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Wolfram alpha, the book I am going through, an other sources all give the resulting interval for: $$ \frac{x+3}{x-4} \geq 0 $$ as: $$ (-\infty, -3] \cup (4, \infty). $$ I am struggling to understand why 4 is not included in the set, when applying 4 into the inequality results in a positive infinity, which is definitively greater than 0?

Can anyone explain this?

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    $\begingroup$ The expression is undefined at $x=4$. $\endgroup$ – paw88789 Feb 13 '15 at 16:46
  • $\begingroup$ is it undefined, or does it go to infinity, because positive infinity is certainly greater than 0! $\endgroup$ – trumpetlicks Feb 13 '15 at 16:47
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    $\begingroup$ "when applying 4 into the inequality results in a positive infinity" Nope, it does not "result" in this. $\endgroup$ – Did Feb 13 '15 at 16:49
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    $\begingroup$ Approaching $4$ from the left yields a large negative value, while approaching $4$ from the right yields a large positive value. Even if you allow infinite limits, this one can't be defined because of the ambiguous sign. If it had been $$\frac{x+3}{(x-4)^2}$$ then $+\infty$ would have been more acceptable. $\endgroup$ – MPW Feb 13 '15 at 16:59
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    $\begingroup$ First let me note that you use a precise language out of its domain of validity. Second, if I try to decipher what you have in mind, I arrive at the idea that you think we should count x=4 as a solution because the ratio would be +oo when x=4 and because +oo would be nonnegative. But one could equally say that the ratio is -oo, no? Conclusion: better play the math game with the rules of the math game (or, transgress its limits but only if one knows exactly what one is doing). $\endgroup$ – Did Feb 13 '15 at 17:00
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How do you know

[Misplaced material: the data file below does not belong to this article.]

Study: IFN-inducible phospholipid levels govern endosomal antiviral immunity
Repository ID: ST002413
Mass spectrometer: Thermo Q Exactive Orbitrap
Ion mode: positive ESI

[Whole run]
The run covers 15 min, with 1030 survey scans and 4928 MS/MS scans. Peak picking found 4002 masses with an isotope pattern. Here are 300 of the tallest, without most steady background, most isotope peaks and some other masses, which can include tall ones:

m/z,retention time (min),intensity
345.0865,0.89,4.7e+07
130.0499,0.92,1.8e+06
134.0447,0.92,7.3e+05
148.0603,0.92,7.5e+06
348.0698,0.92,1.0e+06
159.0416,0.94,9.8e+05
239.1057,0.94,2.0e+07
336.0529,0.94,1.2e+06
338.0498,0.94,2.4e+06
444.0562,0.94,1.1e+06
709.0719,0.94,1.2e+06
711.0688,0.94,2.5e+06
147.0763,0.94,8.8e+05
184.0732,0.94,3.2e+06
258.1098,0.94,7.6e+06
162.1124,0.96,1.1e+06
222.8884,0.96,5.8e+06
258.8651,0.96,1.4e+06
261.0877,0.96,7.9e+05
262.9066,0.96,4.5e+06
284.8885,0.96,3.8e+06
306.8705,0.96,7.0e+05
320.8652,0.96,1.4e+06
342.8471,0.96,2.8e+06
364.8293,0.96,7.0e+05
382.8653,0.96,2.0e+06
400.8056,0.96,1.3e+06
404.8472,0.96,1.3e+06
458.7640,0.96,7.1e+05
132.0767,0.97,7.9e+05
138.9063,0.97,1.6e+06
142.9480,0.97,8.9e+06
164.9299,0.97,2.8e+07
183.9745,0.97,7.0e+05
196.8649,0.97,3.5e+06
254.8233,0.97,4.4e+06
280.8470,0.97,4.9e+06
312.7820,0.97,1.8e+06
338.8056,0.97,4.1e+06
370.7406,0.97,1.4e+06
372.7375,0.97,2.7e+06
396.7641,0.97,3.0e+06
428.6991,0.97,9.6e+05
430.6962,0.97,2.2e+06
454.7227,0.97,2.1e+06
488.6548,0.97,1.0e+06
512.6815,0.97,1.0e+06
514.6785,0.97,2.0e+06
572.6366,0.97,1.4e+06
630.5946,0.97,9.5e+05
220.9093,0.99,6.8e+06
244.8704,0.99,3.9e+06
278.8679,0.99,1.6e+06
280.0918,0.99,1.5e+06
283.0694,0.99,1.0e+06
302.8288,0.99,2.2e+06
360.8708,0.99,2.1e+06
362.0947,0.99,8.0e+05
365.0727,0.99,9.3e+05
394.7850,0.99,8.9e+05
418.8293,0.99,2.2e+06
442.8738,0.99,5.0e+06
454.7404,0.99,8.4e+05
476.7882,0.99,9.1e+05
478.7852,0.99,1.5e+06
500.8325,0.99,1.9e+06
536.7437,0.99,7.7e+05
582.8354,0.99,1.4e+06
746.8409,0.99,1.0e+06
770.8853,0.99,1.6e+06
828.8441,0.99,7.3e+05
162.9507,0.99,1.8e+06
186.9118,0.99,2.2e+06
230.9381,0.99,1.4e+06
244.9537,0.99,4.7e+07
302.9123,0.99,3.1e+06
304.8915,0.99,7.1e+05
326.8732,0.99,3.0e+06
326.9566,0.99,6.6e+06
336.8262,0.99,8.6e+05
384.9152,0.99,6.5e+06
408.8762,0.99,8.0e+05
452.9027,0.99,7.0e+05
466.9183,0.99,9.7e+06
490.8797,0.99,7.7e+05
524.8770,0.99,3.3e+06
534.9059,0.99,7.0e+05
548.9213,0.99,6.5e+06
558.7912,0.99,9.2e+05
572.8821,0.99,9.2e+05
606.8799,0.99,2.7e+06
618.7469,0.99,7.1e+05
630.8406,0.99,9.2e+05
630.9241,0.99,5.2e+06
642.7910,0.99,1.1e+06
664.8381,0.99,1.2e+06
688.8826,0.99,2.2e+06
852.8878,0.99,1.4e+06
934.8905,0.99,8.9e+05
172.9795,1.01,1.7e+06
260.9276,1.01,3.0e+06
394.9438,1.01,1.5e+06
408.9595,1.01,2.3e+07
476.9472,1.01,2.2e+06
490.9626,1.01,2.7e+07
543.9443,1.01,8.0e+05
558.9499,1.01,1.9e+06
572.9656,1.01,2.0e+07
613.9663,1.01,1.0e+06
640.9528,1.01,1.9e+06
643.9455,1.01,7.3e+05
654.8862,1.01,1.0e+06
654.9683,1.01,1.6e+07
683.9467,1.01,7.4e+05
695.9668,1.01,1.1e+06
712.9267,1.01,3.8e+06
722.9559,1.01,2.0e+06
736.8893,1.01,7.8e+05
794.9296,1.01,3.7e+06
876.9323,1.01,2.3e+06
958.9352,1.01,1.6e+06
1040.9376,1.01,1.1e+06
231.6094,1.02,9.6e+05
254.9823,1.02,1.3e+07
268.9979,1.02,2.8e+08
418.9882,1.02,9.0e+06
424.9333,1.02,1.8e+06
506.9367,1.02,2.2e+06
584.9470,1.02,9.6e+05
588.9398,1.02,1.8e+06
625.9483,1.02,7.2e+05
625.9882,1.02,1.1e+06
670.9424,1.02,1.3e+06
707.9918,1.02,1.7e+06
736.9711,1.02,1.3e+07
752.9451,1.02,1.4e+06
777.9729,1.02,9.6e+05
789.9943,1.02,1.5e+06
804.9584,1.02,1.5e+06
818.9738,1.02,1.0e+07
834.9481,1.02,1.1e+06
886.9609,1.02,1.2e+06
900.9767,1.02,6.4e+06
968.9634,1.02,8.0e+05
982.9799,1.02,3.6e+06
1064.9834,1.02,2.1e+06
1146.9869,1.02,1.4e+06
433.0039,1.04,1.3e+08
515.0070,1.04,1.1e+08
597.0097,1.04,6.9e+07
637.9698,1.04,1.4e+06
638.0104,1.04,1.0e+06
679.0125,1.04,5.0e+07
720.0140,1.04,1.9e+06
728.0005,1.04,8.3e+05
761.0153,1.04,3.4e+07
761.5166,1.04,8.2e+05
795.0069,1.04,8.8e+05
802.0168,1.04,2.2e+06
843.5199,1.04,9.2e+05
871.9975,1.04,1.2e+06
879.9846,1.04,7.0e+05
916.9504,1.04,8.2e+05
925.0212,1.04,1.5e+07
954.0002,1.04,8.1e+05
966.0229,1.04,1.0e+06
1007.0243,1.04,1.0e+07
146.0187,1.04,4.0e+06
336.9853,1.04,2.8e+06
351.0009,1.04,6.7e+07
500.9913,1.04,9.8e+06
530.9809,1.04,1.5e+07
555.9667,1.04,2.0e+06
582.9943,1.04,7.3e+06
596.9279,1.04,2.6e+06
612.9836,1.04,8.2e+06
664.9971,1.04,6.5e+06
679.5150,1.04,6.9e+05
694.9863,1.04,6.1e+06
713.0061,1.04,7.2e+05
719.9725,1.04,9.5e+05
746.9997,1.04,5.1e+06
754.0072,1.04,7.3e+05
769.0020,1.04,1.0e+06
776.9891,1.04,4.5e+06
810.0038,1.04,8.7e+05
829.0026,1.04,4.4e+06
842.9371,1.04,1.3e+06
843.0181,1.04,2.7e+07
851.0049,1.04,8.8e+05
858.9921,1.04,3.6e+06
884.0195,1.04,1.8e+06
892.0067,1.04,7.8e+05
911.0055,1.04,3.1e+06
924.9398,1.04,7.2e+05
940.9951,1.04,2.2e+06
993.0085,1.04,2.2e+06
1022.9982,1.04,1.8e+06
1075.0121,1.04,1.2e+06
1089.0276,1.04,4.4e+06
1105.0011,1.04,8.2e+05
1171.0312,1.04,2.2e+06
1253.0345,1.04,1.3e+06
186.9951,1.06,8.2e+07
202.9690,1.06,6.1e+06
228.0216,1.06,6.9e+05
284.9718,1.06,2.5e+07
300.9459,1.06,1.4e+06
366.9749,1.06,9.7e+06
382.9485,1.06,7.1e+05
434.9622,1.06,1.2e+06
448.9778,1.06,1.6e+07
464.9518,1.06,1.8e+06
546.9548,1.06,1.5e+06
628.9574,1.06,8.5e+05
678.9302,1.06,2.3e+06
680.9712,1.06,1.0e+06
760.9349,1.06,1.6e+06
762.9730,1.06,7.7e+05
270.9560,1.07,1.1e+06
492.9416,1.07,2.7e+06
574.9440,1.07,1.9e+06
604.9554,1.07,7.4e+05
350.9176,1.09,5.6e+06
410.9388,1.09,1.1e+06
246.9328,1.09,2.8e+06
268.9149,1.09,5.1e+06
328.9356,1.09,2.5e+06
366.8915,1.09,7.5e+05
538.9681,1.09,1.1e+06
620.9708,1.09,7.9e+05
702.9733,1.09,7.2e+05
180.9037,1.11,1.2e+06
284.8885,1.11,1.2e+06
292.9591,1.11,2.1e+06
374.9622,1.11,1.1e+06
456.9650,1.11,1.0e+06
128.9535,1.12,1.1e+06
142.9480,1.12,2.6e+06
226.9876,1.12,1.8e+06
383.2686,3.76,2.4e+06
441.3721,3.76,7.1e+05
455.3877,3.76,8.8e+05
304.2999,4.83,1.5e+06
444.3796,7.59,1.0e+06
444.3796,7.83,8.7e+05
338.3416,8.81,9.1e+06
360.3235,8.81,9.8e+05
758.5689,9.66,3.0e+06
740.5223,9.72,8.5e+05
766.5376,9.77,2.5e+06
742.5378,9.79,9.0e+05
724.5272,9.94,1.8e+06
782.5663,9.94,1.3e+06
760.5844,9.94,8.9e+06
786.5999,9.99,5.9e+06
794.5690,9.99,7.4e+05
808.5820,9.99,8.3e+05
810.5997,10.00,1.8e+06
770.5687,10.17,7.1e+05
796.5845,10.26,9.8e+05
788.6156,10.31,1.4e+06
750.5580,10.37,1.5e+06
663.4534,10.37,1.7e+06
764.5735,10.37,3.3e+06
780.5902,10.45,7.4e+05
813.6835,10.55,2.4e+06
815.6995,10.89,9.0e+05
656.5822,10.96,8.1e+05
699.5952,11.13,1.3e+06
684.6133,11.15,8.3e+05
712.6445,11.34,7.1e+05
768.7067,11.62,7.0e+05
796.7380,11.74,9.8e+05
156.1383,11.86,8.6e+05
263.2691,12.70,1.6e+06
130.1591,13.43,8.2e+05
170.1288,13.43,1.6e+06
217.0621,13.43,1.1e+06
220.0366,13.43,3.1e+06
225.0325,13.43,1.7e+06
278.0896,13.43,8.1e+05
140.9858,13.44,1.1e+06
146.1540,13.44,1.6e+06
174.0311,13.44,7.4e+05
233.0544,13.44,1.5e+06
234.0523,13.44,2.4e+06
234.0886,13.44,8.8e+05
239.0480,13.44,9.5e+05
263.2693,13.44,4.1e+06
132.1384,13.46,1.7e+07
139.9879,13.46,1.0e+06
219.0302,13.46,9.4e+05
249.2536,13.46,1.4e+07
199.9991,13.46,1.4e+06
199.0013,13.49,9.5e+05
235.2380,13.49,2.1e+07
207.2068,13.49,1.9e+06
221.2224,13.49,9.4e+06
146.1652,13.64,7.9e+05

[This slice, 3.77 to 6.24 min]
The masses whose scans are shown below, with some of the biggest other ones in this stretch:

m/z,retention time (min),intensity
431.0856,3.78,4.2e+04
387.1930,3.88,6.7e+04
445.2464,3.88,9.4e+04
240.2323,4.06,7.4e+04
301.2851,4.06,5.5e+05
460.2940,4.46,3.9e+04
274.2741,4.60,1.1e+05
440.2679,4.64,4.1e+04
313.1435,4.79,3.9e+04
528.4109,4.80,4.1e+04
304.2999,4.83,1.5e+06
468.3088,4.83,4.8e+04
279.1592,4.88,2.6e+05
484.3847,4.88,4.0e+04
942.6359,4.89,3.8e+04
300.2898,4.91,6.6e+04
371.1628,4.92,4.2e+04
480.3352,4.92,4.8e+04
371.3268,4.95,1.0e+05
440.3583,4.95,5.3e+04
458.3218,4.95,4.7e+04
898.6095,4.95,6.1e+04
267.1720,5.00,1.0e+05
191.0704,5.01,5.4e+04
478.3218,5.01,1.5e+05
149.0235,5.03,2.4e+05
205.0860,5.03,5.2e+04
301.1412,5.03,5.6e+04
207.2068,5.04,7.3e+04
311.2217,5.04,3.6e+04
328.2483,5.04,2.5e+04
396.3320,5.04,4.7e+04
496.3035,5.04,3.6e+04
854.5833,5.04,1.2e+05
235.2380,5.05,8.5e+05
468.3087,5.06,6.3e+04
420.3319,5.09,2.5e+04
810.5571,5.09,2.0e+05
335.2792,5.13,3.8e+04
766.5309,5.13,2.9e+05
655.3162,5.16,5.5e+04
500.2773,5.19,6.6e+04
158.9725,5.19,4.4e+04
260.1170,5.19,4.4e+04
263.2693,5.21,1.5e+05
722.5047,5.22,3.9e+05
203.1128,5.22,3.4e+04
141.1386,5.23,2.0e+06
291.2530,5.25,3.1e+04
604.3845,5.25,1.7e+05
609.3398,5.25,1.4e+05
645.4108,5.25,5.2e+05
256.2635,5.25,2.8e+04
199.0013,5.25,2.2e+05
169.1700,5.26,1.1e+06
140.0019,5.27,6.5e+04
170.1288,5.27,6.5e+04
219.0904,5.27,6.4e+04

$$lim_{x \to 0}\frac1x$$

is $+\infty$ ?

if $x \to 0^-$

then it is $-\infty$

Beside that, $\frac10$ is undefined not $\infty$. Do not confuse it with limit. Any number more than 4 (even with tiny small value higher) matches your example which is fair enough.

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    $\begingroup$ This answers nicely shows why one cannot extend the defintion, and in fact does not get a positive infinity. $\endgroup$ – quid Feb 13 '15 at 16:49
  • $\begingroup$ Actually, Im not sure I agree with you on this, if you put 1/0 directly into wolfram alpha, it indeed gives back an infinite result! Thus, it actually does move towards infinity $\endgroup$ – trumpetlicks Feb 13 '15 at 16:54
  • $\begingroup$ @trumpetlicks for me 1/0 into W|A gives "complex infinity" as result. In other words an unsigned infinity. This is perfectly in line with this answer. $\endgroup$ – quid Feb 13 '15 at 16:58
  • $\begingroup$ @trumpetlicks I checked that. The symbol is not normal infinity. Look at the ~ upon it. It means something very far in any direction. Not necessarily positive. $\endgroup$ – Arashium Feb 13 '15 at 16:58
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    $\begingroup$ @trumpetlicks compex infinity not only can refer to $+\infty$ or $-\infty$ but also $(+i \infty)$, $(-i \infty)$ or any combination of them such as $(-\infty +i \infty)$ or $(5 -i \infty)$ $\endgroup$ – Arashium Feb 13 '15 at 17:30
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The simple answer is that $4$ is not in the domain of the function on the left or you inequality. You can't evaluate that expression at $4$ because you would be dividing by $0$.

Remember that when you are asked to solve $$ \frac{x+3}{x-4} \geq 0 $$ you are asked for the set of all real numbers $x$ such that when you compute $(3+x)/(x-4)$ then you get a non-negative number. And you simply can't evaluate (or apply as you say) the expression at $4$.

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The implied domain for:

$$\dfrac {x + 3}{x - 4} \ge 0$$

is a subset of all real numbers $x$ that satisfy the inequality. Whatever convention you define for $\dfrac 7 0$, if you feel you need to create some sort of definition, will yield results inconsistent with the properties of real numbers.

The fact that some computer algebra system returns unsigned infinity for $\dfrac 7 0$ is merely a convention used in some complex analysis settings. Even in those settings, it doesn't behave like a number. With complex numbers, your inequality doesn't make sense anyway, because the complex numbers can't be ordered by $\ge$ in any useful way.

The other answers already address why you can't choose $+\infty$ or $-\infty$, whatever meaning you attach to those two symbols.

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By Inequality: Here $4$ is free boundry number and by associated equation solution gives $x=-3$. So we have three region (-∞,-3),(-3,4),(4,∞). Region (-∞,-3) and (4,∞) are true. And Region (-3,4) is false. So solution set is $]-∞,-3]U]4,∞[$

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